While Sniper Elite 4 isn’t ugly, it does look rather dated in many ways. The character models look odd, as if they are some amalgamation of human skin and clay, and the animations themselves look as wooden as the Springfield 1903’s stock. However, while the characters don’t fill me with awe, the environments themselves look pretty. Roaming around various locations in Italy exposes you to plenty of the beautiful countryside, and the night missions in fascist compounds are appropriately foreboding.
Let’s go back a bit though, and talk about the character models again, because there’s one thing that Rebellion does extremely well: modeling human anatomy. A large portion of Sniper Elite 4 is spent watching your successful shots tear through targets with obscene violence. It’s clear that Rebellion has put a great deal of effort into presenting the X-ray shots in extreme detail, and it’s mesmerizing as a result.
Of course, as with many games these days, Sniper Elite 4 isn’t without its issues. I witnessed several glitches, bugs, and weirdness during my time with the game. Instances of textures failing to load properly, audio clips playing for no apparent reason, failing to drop out of an alert state even when hiding, terrible screen tearing (Xbox One version), among other issues. None of these issues were glaring enough to cause me to stop playing out of frustration or disgust(?), but they’re noticeable enough at times to be impossible to ignore.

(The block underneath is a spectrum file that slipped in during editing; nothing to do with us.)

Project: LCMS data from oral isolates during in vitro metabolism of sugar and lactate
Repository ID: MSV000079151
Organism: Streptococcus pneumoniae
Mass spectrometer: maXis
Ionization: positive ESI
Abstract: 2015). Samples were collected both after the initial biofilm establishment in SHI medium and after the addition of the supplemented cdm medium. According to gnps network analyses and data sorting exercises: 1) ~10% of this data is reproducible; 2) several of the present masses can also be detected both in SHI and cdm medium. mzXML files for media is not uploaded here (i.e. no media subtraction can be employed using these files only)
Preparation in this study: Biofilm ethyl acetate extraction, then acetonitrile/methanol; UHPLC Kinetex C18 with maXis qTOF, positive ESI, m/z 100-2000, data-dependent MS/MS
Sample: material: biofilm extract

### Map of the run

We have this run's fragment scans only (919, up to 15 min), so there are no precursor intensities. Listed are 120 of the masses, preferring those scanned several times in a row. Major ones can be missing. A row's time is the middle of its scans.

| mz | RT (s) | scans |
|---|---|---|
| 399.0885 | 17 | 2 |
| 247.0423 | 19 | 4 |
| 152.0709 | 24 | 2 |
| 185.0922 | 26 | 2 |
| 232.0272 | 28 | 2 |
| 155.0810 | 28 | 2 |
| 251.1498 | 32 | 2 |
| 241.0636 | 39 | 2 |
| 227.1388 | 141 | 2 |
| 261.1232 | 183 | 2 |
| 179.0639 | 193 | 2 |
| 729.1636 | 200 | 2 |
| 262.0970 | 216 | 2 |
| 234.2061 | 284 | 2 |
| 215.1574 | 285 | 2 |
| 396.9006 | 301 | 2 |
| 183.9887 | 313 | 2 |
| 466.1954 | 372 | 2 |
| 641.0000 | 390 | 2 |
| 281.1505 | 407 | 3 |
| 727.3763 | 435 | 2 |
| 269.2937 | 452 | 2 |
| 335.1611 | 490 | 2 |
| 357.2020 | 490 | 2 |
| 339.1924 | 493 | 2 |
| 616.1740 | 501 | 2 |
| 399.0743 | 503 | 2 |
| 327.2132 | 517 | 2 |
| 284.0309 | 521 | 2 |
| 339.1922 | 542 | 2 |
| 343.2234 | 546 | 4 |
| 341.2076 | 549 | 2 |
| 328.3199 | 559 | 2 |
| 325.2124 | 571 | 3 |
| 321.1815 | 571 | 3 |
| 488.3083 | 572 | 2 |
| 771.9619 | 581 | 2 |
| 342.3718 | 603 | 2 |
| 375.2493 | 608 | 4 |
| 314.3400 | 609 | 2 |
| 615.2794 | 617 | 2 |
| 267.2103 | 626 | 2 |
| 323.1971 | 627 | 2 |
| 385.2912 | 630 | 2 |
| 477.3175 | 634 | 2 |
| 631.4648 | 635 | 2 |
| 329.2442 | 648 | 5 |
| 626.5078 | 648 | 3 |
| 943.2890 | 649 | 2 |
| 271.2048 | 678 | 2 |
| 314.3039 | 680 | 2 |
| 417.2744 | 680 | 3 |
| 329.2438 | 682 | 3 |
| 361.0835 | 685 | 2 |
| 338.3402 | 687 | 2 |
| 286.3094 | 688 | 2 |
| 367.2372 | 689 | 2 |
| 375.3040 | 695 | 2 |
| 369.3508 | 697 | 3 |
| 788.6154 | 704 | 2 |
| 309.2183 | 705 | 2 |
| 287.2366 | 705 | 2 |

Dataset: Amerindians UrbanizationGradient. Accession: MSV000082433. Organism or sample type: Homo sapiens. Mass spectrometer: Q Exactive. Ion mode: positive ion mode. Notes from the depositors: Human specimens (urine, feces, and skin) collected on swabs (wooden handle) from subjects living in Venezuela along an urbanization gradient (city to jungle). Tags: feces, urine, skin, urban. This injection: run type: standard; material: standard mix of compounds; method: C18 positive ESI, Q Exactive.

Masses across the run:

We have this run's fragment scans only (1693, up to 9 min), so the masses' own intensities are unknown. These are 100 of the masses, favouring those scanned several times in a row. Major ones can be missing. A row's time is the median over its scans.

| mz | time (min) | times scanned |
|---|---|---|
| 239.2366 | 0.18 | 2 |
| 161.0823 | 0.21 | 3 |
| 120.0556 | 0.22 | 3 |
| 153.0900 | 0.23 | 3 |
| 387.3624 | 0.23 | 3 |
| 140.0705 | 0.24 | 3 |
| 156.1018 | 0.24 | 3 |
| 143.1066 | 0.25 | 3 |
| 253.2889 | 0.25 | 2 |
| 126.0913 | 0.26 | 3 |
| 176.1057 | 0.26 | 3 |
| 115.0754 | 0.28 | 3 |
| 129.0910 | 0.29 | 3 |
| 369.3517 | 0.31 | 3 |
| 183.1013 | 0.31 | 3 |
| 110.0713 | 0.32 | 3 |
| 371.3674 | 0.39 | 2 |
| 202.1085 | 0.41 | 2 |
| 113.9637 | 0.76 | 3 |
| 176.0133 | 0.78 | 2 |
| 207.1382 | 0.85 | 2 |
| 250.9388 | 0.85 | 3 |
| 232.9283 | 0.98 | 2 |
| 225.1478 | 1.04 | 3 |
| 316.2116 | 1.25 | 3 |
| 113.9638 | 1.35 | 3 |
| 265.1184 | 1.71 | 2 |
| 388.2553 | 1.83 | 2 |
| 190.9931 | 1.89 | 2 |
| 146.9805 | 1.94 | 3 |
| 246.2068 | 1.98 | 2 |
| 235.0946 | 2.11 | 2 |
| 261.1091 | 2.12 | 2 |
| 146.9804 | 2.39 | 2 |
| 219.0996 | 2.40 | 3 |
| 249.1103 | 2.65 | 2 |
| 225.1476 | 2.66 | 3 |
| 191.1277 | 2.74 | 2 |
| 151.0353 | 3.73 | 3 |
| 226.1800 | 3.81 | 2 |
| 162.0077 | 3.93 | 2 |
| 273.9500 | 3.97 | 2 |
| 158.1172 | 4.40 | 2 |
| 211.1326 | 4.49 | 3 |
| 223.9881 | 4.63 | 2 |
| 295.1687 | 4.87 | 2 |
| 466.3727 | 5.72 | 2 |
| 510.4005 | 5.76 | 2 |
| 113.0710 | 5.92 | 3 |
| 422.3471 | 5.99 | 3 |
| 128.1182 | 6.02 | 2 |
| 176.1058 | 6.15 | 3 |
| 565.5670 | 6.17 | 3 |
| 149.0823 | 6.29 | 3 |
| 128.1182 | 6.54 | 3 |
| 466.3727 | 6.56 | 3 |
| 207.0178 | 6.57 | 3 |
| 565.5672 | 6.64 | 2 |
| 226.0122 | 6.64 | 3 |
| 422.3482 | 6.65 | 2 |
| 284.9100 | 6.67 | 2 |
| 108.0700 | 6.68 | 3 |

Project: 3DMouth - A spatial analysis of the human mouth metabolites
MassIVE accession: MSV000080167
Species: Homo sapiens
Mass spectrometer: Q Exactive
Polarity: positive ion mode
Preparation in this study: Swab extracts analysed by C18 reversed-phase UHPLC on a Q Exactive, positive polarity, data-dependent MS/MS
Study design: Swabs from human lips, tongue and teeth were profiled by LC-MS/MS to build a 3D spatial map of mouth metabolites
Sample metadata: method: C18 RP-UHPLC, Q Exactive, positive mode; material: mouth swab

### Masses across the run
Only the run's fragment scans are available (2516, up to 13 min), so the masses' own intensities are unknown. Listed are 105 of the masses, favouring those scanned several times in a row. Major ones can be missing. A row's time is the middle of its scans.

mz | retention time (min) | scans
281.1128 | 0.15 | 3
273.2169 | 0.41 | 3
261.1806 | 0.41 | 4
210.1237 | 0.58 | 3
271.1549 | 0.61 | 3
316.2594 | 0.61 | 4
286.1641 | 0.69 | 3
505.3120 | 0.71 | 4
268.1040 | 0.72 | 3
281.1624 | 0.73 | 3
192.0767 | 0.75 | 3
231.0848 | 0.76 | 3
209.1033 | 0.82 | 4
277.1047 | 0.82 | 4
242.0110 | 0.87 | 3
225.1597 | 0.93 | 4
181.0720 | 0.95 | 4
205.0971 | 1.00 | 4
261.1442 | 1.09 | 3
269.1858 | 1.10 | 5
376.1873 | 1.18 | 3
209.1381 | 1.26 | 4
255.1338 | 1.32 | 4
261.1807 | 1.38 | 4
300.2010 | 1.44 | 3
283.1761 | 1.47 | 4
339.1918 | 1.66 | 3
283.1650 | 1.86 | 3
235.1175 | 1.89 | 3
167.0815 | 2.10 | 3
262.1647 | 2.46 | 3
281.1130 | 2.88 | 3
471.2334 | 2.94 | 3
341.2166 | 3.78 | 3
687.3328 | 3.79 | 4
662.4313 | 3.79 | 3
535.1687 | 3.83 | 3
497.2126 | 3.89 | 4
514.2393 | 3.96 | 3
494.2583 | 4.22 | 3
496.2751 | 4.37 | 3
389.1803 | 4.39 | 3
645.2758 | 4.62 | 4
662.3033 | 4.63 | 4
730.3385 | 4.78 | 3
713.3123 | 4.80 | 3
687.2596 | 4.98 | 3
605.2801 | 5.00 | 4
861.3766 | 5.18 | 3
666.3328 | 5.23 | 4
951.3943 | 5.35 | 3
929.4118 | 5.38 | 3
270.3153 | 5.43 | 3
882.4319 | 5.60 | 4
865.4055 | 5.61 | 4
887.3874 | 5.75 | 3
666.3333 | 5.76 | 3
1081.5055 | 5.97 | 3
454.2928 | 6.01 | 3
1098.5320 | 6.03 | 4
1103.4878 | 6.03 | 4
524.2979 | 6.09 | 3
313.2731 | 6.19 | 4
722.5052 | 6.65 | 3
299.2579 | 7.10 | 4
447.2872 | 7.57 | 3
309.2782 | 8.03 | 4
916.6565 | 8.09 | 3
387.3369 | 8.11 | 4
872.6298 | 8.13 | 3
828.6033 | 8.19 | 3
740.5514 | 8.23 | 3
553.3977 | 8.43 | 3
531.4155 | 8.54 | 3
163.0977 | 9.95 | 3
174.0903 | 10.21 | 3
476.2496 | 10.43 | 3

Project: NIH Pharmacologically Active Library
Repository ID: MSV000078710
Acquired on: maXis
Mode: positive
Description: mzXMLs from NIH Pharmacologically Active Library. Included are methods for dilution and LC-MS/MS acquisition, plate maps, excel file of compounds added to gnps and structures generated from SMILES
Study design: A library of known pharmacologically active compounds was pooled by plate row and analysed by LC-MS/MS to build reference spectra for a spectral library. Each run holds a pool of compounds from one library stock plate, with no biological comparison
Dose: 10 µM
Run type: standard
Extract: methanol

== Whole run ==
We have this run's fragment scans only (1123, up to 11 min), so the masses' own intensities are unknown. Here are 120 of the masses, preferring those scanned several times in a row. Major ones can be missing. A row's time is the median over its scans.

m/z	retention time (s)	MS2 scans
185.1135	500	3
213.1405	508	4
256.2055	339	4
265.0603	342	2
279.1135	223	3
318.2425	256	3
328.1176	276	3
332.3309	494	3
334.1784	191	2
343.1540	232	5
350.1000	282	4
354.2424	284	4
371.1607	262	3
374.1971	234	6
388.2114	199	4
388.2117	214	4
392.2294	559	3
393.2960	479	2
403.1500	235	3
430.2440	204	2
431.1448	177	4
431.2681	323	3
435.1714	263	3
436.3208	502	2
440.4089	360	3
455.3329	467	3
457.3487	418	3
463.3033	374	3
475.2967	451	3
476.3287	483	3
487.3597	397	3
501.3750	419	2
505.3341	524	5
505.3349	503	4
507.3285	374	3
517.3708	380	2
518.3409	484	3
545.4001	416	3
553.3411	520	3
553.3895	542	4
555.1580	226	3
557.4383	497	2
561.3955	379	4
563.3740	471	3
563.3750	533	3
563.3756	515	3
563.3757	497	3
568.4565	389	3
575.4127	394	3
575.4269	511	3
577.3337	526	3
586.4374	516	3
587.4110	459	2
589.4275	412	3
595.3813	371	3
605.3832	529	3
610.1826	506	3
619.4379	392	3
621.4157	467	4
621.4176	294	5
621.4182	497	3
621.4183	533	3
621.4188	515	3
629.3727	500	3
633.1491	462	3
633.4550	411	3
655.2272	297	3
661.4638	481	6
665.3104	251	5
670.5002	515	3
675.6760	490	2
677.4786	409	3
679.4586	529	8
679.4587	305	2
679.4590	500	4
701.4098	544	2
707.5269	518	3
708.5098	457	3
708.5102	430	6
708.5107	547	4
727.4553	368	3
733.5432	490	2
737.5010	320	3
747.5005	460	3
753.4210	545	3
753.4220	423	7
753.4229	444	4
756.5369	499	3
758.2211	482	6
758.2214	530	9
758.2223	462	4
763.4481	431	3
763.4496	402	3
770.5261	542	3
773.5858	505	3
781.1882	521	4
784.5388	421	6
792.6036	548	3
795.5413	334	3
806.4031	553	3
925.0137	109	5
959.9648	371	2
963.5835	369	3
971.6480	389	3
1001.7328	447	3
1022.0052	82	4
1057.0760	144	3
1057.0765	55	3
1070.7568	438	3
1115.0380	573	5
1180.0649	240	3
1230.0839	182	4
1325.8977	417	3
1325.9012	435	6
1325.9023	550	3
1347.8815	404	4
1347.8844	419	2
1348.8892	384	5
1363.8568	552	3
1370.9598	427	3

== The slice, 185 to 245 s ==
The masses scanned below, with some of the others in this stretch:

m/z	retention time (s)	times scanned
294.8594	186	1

While most of the features of Sniper Elite 4 aren’t limited to this latest game itself, Rebellion has continued to improve upon their recipe for the series. One of the hallmarks of the Sniper Elite games is the X-ray camera that pops up, showing you the results of your shots. You can tune how often it shows, but it’s difficult to not want to watch the fruits of your labor. It’s kinda like watching a train derail; for some reason you just want to watch it. The X-ray camera itself shows as your bullet approaches in slow-motion, then rends the flesh of your target and annihilates his organs.